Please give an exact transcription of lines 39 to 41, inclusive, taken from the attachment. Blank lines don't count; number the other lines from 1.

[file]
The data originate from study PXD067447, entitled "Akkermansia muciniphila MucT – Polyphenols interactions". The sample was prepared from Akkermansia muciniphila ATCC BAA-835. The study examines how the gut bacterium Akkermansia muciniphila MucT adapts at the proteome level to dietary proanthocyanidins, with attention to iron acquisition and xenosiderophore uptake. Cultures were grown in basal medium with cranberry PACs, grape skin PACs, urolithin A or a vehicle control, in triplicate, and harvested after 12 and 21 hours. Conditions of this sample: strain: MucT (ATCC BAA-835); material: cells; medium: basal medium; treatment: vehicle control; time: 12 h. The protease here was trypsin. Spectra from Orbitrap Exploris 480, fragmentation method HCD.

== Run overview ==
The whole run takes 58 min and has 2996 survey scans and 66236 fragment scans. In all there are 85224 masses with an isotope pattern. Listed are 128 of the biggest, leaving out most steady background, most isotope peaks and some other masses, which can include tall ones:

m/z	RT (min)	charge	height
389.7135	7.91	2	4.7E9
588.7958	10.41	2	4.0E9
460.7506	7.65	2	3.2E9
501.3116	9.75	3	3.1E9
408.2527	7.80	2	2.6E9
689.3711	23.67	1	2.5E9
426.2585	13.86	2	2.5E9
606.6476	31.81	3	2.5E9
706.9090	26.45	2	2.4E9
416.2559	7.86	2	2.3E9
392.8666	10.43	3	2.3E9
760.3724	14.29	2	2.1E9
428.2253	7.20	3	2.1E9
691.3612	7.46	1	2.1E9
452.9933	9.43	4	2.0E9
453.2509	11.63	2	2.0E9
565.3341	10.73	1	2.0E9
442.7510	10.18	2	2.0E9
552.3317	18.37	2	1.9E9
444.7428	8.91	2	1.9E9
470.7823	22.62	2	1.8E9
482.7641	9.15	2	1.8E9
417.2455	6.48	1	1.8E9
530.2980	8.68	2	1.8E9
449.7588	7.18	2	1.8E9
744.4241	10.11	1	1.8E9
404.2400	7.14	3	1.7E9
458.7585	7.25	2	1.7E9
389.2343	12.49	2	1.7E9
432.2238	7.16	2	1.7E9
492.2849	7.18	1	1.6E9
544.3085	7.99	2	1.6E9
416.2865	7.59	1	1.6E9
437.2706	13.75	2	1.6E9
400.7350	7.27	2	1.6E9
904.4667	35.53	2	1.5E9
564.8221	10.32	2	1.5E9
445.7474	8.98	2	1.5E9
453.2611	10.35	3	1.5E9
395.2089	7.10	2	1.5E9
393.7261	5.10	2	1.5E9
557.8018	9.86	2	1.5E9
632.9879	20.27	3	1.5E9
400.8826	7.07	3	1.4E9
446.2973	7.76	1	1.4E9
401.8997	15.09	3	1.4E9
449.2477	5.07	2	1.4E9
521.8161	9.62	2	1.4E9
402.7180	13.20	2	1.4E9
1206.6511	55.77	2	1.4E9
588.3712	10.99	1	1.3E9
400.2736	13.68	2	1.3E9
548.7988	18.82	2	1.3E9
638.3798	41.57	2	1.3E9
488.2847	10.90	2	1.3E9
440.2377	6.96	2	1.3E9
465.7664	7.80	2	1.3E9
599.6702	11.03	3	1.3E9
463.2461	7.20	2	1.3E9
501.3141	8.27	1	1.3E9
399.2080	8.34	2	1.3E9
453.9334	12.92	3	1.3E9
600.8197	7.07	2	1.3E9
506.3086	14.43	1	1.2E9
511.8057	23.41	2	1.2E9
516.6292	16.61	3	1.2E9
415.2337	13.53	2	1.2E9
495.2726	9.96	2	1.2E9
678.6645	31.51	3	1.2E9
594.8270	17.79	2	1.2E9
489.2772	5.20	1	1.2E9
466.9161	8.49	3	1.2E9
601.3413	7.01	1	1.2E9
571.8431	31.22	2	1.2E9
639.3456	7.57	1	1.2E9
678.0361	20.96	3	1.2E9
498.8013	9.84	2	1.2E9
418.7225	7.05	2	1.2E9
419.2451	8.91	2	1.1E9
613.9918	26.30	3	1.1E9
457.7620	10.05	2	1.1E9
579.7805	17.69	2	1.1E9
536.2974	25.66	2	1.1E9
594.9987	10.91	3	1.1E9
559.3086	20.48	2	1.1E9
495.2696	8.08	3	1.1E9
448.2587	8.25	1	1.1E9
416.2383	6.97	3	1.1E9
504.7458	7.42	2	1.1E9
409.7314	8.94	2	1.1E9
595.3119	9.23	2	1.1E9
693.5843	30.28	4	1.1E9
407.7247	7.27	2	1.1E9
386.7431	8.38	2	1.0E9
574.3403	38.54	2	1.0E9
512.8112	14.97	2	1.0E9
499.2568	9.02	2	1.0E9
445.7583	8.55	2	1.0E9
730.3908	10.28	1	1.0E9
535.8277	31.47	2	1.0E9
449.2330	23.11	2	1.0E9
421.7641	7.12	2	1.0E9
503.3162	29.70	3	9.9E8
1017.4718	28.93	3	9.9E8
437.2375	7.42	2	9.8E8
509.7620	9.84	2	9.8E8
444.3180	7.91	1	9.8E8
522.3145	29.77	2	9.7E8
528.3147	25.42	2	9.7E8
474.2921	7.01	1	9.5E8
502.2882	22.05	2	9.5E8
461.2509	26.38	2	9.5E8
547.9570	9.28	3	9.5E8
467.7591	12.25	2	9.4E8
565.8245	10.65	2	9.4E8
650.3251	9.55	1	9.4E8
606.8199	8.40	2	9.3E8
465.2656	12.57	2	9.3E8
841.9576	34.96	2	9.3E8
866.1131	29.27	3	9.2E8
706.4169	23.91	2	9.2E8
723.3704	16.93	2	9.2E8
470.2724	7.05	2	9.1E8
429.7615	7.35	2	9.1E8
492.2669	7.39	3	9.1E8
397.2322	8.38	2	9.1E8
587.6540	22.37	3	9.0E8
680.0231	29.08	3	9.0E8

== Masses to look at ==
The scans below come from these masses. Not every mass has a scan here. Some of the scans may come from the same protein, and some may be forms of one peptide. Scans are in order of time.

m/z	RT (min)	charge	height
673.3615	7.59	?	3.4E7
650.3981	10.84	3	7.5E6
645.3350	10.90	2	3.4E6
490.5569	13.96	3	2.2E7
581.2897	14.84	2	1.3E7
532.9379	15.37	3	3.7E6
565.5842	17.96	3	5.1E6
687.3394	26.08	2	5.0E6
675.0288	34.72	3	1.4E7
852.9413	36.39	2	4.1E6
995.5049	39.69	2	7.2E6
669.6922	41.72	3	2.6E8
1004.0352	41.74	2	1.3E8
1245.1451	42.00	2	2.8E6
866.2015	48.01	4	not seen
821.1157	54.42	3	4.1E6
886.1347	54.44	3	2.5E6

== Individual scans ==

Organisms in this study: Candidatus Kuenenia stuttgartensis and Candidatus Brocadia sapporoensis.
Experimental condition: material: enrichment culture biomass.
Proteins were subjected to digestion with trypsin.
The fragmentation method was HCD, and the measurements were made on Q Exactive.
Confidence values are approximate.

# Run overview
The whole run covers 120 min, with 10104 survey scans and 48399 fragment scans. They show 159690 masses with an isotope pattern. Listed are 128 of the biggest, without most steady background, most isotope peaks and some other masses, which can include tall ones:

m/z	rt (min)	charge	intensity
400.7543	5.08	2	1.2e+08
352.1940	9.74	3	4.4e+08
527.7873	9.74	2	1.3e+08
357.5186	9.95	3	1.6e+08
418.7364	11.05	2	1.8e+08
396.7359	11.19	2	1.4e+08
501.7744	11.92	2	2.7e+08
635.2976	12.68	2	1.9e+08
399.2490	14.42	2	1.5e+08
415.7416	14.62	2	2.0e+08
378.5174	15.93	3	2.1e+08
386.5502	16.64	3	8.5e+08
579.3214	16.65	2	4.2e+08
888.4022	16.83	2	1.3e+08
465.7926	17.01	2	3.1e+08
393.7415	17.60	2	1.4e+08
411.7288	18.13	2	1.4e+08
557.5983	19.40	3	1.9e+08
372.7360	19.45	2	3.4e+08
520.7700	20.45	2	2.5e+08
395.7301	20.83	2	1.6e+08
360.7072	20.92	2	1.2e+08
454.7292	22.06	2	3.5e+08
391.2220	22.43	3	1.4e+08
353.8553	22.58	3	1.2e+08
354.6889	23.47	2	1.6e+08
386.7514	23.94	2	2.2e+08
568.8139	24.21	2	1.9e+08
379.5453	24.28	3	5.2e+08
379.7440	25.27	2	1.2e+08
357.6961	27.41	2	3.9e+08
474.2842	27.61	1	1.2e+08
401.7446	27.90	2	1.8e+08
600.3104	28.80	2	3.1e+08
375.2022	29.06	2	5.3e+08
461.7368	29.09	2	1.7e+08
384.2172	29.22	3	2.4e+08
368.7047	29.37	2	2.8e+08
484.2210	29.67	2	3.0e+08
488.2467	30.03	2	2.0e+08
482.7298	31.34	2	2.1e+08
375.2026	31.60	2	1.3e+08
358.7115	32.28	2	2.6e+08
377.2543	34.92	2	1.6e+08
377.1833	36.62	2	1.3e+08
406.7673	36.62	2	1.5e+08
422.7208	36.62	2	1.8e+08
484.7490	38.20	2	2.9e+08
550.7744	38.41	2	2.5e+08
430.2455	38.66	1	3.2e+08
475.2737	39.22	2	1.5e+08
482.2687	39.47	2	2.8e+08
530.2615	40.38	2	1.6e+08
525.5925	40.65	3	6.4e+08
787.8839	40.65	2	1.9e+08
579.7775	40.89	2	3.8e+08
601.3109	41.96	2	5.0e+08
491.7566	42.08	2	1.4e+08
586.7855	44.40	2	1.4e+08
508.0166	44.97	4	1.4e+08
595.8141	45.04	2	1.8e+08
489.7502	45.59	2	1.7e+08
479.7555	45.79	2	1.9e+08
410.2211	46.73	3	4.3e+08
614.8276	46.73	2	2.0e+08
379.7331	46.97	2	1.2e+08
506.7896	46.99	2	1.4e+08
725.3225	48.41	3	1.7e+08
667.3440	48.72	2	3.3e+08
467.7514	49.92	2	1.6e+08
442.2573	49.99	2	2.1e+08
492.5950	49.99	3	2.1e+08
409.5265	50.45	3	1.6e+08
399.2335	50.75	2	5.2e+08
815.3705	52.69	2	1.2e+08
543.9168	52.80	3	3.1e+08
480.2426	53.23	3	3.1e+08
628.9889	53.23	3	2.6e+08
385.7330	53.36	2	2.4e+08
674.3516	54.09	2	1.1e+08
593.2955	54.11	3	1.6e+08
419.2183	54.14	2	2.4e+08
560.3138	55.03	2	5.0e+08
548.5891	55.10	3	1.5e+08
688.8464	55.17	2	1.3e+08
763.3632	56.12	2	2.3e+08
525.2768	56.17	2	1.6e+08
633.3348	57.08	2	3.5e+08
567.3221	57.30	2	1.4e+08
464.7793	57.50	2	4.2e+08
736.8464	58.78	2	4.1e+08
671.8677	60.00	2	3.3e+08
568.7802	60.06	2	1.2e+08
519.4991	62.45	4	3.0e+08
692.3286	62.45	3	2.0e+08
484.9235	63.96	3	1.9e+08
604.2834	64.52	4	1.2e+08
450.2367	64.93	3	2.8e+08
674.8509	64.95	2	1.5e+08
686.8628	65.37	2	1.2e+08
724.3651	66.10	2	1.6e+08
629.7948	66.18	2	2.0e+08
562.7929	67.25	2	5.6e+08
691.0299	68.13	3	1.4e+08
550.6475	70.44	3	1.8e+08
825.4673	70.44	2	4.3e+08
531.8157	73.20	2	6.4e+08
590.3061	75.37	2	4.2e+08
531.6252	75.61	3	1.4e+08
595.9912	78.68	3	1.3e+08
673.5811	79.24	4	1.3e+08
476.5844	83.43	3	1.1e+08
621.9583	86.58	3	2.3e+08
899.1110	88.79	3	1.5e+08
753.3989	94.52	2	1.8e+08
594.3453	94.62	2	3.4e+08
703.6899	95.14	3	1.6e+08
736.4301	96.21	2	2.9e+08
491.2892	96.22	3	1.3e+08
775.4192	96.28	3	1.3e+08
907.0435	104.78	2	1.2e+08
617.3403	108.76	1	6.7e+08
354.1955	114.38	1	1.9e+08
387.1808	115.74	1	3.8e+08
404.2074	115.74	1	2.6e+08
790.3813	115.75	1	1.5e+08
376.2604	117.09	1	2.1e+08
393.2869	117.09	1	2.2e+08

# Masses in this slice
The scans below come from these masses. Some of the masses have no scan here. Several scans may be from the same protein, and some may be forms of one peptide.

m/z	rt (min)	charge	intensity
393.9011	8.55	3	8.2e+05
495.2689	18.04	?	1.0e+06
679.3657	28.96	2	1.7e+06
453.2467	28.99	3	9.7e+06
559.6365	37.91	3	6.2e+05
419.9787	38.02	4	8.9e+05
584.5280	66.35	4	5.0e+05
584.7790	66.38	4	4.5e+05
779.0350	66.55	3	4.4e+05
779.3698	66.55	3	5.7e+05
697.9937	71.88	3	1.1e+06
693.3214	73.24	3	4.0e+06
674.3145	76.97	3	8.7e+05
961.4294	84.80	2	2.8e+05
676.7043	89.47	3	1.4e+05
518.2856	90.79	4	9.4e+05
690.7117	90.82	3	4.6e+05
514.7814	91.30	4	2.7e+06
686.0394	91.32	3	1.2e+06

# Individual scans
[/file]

400.7350	7.27	2	1.6E9
904.4667	35.53	2	1.5E9
564.8221	10.32	2	1.5E9